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Location: Northern California

Read all about the adventures of the Tsao Family during the summer of 2012

Tuesday, January 17, 2006


The pied piper of babysitters

Last week a letter came in the mail for my daughter, who is two and a half years old. A child had addressed the envelope; I could tell by the block letters and the fact that it was written in pencil. Only children write in pencil.

The envelope contained a single piece of paper with an advertisement for the babysitting services of two neighborhood girls. I was touched. I also knew we probably were the only family they had solicited. The letter didn't strike me as being part of a mass mailing.

I know the girls who sent it; they live in a court behind us. I met them when they accidentally threw their shoes over our fence last year. They showed up with one of the girl's mother to retrieve their shoes and immediately fell in love with Emily. This was last June, a few days before Emily's birthday, and the next day they were back with a present for my kid. I knew then that I should be recruiting these girls for babysitting but I thought they were a bit young and that their moms wouldn't approve and I don't know; I was lazy, I guess.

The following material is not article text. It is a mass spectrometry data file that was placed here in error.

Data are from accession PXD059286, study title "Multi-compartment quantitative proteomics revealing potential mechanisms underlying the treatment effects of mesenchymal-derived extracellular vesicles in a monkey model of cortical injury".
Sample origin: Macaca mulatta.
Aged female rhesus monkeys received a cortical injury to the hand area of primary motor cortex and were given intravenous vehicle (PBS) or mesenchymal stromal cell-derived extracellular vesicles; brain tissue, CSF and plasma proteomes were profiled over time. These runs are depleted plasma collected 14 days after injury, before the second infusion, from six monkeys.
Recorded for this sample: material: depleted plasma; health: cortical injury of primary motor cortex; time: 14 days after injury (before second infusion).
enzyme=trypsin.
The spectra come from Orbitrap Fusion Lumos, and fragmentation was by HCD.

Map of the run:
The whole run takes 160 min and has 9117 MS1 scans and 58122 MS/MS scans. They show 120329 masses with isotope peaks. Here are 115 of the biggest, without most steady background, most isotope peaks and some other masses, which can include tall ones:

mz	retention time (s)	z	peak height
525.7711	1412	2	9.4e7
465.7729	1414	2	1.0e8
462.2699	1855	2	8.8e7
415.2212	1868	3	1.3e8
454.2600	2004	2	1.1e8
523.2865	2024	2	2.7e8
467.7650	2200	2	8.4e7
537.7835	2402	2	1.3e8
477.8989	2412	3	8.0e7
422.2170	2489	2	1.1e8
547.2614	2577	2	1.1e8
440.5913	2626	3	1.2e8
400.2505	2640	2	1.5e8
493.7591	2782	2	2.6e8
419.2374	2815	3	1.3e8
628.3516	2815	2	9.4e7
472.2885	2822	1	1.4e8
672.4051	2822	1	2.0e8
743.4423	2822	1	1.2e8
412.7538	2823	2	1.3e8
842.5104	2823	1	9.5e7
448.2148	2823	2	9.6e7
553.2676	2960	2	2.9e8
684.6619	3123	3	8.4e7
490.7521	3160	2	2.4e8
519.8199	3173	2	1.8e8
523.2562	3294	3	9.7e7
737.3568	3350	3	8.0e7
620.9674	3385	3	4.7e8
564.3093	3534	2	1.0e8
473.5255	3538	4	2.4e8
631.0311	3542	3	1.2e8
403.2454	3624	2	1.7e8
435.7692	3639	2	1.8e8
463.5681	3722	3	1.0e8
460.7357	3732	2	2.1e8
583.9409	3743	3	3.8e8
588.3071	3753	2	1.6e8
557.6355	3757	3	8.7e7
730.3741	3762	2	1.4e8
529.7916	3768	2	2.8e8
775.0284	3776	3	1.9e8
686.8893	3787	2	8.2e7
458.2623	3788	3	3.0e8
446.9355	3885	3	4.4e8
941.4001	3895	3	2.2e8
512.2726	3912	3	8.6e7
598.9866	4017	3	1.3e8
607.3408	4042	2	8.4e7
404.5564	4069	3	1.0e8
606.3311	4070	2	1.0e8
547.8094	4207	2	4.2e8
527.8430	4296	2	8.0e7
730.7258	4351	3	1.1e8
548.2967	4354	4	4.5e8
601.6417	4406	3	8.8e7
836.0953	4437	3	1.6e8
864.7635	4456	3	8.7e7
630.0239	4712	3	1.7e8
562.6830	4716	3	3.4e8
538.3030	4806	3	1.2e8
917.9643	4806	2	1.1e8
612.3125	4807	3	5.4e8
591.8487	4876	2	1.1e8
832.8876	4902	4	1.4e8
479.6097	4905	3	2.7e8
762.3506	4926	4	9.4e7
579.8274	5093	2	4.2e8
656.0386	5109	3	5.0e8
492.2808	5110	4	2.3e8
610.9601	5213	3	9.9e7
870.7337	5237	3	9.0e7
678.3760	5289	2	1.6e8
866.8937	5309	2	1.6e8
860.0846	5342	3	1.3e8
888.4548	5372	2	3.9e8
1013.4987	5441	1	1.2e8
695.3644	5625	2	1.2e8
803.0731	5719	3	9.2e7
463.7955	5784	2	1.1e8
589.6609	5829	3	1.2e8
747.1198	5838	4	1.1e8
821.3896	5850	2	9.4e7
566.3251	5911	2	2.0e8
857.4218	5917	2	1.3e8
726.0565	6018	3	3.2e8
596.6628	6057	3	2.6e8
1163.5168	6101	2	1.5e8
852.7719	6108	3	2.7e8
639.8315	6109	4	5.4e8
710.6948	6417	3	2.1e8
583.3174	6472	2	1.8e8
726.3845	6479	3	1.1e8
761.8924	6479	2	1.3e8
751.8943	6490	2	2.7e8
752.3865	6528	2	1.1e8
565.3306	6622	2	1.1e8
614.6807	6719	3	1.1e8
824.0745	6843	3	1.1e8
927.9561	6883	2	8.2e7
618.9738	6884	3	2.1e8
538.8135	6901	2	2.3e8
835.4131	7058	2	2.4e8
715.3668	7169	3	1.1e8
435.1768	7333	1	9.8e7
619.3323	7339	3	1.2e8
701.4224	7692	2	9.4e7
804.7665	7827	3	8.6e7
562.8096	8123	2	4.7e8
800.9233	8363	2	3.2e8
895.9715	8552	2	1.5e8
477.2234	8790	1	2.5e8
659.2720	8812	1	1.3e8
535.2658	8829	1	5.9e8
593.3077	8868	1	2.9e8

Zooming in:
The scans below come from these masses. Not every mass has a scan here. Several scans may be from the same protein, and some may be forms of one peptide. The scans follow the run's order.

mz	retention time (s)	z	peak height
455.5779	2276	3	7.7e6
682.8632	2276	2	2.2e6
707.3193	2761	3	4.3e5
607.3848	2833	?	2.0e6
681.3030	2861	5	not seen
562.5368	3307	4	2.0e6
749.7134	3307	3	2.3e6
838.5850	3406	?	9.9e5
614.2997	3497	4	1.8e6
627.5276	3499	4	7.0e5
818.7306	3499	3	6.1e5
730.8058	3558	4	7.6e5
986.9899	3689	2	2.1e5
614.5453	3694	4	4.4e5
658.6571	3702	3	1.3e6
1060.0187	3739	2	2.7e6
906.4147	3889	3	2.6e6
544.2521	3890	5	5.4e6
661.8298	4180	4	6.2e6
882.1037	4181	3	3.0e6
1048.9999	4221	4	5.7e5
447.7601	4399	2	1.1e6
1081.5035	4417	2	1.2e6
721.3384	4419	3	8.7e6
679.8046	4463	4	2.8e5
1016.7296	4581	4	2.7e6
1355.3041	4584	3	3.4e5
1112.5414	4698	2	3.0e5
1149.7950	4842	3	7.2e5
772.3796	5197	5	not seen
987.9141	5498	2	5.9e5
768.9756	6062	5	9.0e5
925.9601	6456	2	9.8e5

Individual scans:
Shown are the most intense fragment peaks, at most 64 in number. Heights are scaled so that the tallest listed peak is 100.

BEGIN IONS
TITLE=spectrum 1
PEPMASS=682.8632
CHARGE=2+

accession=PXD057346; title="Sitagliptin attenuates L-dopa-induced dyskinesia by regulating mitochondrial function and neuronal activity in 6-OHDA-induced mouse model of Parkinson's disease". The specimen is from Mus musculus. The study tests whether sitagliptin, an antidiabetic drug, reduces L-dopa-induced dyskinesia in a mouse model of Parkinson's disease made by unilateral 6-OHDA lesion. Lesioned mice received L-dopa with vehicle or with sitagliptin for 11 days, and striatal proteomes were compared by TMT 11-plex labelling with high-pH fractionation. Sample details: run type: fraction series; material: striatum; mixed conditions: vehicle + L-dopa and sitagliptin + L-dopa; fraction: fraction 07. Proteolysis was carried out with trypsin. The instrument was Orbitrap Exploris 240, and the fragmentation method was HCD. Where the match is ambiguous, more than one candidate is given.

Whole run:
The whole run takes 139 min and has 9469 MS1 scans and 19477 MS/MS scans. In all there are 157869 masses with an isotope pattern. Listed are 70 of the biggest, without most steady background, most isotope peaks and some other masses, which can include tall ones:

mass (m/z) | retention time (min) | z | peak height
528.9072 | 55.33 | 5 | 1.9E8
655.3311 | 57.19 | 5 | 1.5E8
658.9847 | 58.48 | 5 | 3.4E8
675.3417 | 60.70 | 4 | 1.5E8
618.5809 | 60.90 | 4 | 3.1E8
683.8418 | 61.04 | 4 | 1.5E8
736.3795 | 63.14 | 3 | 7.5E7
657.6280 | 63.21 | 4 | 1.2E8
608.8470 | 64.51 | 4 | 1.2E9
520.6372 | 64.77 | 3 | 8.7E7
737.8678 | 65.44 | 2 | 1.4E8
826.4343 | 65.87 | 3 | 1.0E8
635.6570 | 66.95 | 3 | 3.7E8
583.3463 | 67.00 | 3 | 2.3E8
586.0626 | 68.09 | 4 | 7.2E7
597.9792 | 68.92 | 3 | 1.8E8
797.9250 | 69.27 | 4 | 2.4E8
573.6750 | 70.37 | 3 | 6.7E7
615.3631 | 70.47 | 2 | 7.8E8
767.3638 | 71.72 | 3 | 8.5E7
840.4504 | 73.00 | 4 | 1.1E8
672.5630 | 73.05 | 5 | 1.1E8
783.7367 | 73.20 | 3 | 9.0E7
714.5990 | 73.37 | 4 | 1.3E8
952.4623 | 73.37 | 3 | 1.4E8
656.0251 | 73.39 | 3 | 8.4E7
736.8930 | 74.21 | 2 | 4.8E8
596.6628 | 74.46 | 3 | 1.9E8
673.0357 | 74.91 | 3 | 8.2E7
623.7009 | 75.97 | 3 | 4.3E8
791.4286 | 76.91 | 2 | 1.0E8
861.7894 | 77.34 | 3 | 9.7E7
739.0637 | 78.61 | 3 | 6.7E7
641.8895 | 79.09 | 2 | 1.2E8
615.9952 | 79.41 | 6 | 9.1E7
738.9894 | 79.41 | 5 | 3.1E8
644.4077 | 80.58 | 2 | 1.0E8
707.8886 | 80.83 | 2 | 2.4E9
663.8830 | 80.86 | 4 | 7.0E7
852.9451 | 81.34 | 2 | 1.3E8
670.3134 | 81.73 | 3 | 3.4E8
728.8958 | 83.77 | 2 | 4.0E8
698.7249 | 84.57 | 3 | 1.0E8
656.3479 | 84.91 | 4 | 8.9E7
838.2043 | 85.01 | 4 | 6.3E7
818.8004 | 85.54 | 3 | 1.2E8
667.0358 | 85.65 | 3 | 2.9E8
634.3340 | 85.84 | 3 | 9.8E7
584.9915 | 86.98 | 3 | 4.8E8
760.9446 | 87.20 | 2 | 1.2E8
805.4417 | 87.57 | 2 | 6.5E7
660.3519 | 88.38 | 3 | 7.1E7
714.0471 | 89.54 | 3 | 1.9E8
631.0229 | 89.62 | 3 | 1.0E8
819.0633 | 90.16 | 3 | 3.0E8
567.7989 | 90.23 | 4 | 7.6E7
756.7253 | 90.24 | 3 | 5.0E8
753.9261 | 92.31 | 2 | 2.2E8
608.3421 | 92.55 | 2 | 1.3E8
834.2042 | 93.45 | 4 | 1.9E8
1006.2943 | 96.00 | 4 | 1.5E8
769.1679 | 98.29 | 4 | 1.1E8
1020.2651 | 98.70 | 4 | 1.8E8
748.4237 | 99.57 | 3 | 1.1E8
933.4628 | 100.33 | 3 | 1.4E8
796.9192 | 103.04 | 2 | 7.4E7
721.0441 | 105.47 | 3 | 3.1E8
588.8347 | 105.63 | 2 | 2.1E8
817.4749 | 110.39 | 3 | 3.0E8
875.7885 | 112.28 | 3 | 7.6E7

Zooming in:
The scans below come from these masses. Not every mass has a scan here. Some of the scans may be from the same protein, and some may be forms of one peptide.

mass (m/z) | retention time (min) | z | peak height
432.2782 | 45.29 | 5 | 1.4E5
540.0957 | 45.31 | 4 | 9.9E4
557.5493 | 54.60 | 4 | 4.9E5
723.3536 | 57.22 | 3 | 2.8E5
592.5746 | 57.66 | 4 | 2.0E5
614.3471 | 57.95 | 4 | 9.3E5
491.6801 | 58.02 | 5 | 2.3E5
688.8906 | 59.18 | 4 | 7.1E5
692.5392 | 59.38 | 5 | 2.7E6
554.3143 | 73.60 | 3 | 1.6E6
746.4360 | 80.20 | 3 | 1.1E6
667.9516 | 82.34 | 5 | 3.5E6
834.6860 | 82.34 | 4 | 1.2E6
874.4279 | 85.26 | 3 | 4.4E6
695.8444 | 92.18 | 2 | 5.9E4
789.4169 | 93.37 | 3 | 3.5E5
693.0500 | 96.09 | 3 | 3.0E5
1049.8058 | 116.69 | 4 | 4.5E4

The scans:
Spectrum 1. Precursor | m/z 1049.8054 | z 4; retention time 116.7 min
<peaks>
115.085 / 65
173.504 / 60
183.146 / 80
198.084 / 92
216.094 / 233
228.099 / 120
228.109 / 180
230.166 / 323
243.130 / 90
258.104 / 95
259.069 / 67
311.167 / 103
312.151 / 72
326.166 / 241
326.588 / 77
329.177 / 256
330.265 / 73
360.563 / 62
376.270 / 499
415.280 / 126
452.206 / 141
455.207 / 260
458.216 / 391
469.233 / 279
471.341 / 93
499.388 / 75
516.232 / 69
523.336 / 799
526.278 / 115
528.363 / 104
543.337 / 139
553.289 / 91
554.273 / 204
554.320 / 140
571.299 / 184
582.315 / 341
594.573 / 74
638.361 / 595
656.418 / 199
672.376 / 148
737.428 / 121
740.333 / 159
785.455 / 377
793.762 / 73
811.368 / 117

Well that was six months ago and now these girls are knocking on my door looking for work. I can't believe my good fortune. For if you know anything about teenage babysitters, you know that you have to get them early, while they're still in middle school or even grade school, and before they are busy every night of the week with extracurricular activities designed to get them out of high school and into one of those prestigious universities that don't necessarily count "babysitting" as a life-enriching experience.

Excuse me while I gloat for a minute: I have babysitters coming to me. You read right. I don't have to befriend young girls at the playground in hopes that they'll soon be available for Saturday night employment. I don't have to beg mom friends for the names and phone numbers of the babysitters they use, only to have them avoid my gaze while pretending they don't have the babysitter's phone number memorized when I know for a fact that they do. I don't have to post an advertisement on craigslist and interview insane numbers of babysitters who seem to care nothing about kids and charge $16 an hour to watch TV and text message their boyfriends. Because if you didn't hate me already, let me tell you what my sweet neighborhood babysitters want to charge me for watching my kids.

$1.00 an hour.

Oh, mama, I am so gloating right now.

P.S. In case you think I'm a horrible person, please know that I will pay these wonderful girls more than $1/hour because anything less than $5 is just plain wrong. I'll probably pay them each $5/hour the first time and if it works out, bump it up to $10/hour. Heck, if it works out I'll probably consider setting up a college fund for each of them. Except that I'd rather they not go to college. Who will babysit my kids when they do?!